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November 20, 2000

There were many pundits who felt that Pete Sampras’s comprehensive defeat by Marat Safin in the US Open Final was very much due to the fact that Sampras did not have enough time to recover from his Semi-Final match the previous day. The Slam King, holder of a record 13 GS titles to date, turns 30 next year and has been on the gruelling tennis circuit for nearly a dozen years. It’s tough for any player to play major matches two days running and it certainly doesn’t get any easier as you get older. So Sampras has decided that it’s time to take stock and see how he can improve his fitness regime.

To this end, he has had a chat with an LA neighbour of his: hockey great Wayne Gretzky. Sampras explained to journalists:

“We had a talk about how the body changes after 30 and how it takes longer to recover, and he said that’s when he started training twice as hard. Ever since I heard that I’ve wanted to get in great shape. So that’s what I’ve been doing, just training harder than I’ve ever trained, as far as conditioning.”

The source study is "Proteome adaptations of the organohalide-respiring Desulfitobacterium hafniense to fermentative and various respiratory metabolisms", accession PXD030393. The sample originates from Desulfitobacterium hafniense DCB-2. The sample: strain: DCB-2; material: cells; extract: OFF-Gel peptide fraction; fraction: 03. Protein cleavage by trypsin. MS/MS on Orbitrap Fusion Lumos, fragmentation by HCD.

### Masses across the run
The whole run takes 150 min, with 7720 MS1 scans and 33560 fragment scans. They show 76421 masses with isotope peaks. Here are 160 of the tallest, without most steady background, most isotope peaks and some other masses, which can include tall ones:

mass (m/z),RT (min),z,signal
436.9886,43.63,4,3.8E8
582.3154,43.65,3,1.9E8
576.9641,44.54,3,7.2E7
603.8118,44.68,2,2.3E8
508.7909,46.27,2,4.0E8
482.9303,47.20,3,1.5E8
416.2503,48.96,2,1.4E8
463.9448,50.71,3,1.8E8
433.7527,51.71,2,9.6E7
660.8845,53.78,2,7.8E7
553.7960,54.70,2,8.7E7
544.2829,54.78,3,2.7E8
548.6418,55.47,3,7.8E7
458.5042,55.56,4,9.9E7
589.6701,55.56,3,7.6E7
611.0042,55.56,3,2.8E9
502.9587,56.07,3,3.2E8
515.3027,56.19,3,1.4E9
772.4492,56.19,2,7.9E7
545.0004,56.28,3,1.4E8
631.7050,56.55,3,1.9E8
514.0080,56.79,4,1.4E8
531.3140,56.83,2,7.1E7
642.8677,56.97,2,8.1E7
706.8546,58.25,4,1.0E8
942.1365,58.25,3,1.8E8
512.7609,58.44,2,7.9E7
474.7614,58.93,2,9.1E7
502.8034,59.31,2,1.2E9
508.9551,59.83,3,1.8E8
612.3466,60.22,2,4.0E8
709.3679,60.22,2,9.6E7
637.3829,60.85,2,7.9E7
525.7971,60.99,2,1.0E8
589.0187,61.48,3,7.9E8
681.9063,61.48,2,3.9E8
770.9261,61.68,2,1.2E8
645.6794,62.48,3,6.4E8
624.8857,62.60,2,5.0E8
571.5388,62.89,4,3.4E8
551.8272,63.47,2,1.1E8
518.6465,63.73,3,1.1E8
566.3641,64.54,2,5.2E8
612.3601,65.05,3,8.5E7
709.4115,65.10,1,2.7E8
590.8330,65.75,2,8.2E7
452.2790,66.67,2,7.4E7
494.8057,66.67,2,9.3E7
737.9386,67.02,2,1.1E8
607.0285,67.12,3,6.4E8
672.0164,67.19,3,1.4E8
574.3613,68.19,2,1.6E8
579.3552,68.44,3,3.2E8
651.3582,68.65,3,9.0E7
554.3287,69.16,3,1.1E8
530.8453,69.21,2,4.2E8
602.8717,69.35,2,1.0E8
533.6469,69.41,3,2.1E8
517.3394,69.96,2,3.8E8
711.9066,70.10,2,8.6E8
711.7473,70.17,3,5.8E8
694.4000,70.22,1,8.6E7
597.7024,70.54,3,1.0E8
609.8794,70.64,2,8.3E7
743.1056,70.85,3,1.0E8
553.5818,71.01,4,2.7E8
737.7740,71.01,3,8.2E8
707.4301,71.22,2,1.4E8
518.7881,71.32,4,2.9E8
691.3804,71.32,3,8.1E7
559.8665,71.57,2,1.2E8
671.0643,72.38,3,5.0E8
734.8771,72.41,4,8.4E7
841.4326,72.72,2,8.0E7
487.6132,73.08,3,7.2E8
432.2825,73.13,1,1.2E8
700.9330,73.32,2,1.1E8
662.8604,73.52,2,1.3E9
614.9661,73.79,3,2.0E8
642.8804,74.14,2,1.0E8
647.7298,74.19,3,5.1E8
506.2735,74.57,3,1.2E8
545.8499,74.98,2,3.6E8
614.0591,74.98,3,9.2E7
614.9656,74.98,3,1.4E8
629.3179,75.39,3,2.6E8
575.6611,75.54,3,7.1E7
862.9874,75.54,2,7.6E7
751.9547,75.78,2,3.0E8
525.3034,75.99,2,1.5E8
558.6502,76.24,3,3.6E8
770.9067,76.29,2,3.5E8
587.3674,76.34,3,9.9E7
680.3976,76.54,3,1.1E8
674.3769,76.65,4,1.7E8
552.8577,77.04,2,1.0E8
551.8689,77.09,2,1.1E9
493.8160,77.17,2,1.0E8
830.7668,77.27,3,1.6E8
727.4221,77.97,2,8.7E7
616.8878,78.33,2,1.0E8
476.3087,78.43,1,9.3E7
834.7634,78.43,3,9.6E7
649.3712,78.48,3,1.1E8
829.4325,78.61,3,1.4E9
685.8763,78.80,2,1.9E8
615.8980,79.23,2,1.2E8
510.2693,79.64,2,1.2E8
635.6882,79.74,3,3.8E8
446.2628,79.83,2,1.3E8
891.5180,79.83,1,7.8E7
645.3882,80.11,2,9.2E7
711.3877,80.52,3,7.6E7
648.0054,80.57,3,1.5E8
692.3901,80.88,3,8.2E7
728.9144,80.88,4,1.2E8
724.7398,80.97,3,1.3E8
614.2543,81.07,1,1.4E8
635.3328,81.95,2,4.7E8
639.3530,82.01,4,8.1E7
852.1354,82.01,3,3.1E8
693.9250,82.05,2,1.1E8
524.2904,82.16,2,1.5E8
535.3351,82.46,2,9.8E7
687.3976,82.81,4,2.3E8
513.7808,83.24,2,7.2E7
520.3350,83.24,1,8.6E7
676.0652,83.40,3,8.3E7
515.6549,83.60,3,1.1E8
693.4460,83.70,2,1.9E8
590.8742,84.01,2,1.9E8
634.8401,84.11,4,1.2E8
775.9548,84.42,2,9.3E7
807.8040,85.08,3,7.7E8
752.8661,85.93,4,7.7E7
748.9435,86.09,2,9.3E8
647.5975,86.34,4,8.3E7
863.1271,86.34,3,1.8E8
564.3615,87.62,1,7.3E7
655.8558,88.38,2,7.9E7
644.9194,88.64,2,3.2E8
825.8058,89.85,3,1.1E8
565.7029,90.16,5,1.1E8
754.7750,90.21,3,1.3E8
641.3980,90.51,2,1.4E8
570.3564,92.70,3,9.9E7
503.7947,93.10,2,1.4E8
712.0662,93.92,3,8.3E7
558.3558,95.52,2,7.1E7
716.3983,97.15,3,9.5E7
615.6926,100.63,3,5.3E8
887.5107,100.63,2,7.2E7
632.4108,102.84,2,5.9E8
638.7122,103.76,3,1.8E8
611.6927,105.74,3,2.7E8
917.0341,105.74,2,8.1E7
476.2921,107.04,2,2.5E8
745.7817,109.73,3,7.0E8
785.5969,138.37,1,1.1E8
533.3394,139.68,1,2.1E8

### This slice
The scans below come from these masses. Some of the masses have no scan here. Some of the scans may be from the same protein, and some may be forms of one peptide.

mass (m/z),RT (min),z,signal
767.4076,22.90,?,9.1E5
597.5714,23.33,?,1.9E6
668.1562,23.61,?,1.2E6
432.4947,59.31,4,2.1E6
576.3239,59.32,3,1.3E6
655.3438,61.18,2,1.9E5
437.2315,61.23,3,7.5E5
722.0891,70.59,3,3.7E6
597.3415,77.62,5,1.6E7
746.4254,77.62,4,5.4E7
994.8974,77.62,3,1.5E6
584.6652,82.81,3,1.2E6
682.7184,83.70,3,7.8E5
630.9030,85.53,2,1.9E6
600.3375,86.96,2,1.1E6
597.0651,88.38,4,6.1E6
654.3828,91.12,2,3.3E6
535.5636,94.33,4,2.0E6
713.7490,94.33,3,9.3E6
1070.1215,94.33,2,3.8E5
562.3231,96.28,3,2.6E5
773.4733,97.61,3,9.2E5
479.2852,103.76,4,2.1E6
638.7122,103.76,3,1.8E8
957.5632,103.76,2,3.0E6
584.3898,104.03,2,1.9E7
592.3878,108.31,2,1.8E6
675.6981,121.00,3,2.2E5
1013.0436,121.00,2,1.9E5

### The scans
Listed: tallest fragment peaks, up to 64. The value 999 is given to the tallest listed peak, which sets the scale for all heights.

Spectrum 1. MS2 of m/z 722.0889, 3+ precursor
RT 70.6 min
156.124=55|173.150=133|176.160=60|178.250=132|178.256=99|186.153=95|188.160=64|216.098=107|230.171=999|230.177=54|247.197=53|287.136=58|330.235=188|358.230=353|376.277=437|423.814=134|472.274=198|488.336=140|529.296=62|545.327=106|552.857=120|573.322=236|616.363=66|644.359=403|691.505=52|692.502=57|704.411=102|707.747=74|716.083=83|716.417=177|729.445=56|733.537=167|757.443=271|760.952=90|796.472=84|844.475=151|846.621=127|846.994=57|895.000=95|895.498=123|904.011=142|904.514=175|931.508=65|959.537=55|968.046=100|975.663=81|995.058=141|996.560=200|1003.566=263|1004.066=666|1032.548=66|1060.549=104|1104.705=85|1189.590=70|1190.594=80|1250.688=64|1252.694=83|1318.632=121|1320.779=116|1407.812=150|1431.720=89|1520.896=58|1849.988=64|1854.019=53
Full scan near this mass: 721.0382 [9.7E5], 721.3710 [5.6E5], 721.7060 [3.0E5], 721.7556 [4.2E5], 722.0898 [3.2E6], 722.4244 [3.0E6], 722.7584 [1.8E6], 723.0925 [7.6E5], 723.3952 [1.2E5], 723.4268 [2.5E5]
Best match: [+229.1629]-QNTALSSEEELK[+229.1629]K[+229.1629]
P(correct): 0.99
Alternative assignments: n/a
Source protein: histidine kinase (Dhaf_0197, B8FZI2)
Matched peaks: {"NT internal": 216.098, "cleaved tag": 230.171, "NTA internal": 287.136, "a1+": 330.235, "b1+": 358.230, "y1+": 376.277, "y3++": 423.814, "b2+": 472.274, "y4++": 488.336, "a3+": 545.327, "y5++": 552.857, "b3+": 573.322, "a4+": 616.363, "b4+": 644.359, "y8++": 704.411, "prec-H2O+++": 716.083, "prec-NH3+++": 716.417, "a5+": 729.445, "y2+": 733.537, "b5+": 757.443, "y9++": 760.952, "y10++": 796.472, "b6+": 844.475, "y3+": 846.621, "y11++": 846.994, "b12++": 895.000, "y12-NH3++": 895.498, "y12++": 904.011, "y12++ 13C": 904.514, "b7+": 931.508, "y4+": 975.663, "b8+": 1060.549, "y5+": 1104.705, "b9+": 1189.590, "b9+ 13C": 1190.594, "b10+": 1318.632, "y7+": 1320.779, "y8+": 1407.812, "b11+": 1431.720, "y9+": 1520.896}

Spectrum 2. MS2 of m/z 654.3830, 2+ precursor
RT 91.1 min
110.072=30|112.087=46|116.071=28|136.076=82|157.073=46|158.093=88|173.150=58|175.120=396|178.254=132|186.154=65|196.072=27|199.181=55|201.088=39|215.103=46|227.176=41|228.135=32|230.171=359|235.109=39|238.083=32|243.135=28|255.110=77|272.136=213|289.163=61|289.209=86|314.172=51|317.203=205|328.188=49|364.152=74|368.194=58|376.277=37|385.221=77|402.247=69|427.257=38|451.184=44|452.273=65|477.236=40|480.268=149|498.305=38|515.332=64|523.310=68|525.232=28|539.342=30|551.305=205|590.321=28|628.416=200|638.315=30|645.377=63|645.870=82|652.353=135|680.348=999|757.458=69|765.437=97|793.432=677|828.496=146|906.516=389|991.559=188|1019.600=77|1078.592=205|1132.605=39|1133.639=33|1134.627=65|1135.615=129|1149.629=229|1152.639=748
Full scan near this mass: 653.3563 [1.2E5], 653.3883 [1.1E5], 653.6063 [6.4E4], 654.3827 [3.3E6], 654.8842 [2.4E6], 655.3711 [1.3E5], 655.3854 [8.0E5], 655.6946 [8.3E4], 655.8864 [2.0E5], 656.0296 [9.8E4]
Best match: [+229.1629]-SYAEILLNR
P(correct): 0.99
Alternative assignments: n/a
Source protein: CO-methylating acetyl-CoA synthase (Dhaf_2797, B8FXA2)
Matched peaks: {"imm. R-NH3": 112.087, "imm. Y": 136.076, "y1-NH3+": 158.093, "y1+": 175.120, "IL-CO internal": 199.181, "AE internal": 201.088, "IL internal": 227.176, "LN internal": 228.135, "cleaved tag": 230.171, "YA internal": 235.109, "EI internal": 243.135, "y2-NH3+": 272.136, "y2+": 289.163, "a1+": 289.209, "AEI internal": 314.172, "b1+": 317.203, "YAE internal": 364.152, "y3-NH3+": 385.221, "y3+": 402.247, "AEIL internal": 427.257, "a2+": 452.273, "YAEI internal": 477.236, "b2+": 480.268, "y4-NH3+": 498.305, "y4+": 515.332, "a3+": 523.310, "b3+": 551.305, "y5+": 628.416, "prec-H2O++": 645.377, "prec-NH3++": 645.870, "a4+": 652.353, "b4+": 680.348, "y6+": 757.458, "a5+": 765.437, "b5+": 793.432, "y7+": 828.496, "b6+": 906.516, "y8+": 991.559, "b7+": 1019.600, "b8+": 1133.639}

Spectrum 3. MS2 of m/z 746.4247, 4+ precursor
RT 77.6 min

Sampras didn’t pick up a racket for five weeks after the US Open. But he had a perfect excuse not to – marriage to actress Bridgette Wilson and their honeymoon in Mexico. But now, it’s back to work with renewed vigour. For the past month he has been working with trainer Brett Stephens, who has him running further and lifting heavier weights than before.

“My stroke and technique have never been a problem”, Sampras said. “It’s being able to recover from matches and come out fresh that’s going to be a challenge as I get older, to go the distance against any player or in any condition.”

Another change to the Sampras schedule is that he plans to limit the number of tournaments he will play each year. This indicates a major change of priorities. Clearly, finishing the year as the No. 1 player – as he did for a record six straight years from 1993-1998 – is no longer so important to him. He explained:

“If I wanted to be No. 1 this year, I could have been. I could have been last year if I didn’t hurt my back [thereby having to miss the US Open]. The ranking is not important to me. The mark of a career is what you did at the majors.”

At the last tournament of the year, the Tennis Masters Cup in Lisbon, Portugal, Sampras hopes to prove that his US Open defeat was just a blip on his superlative record and that, with careful training, there is still much more to come from him.

Source: Todd Holcomb (Atlanta Journal)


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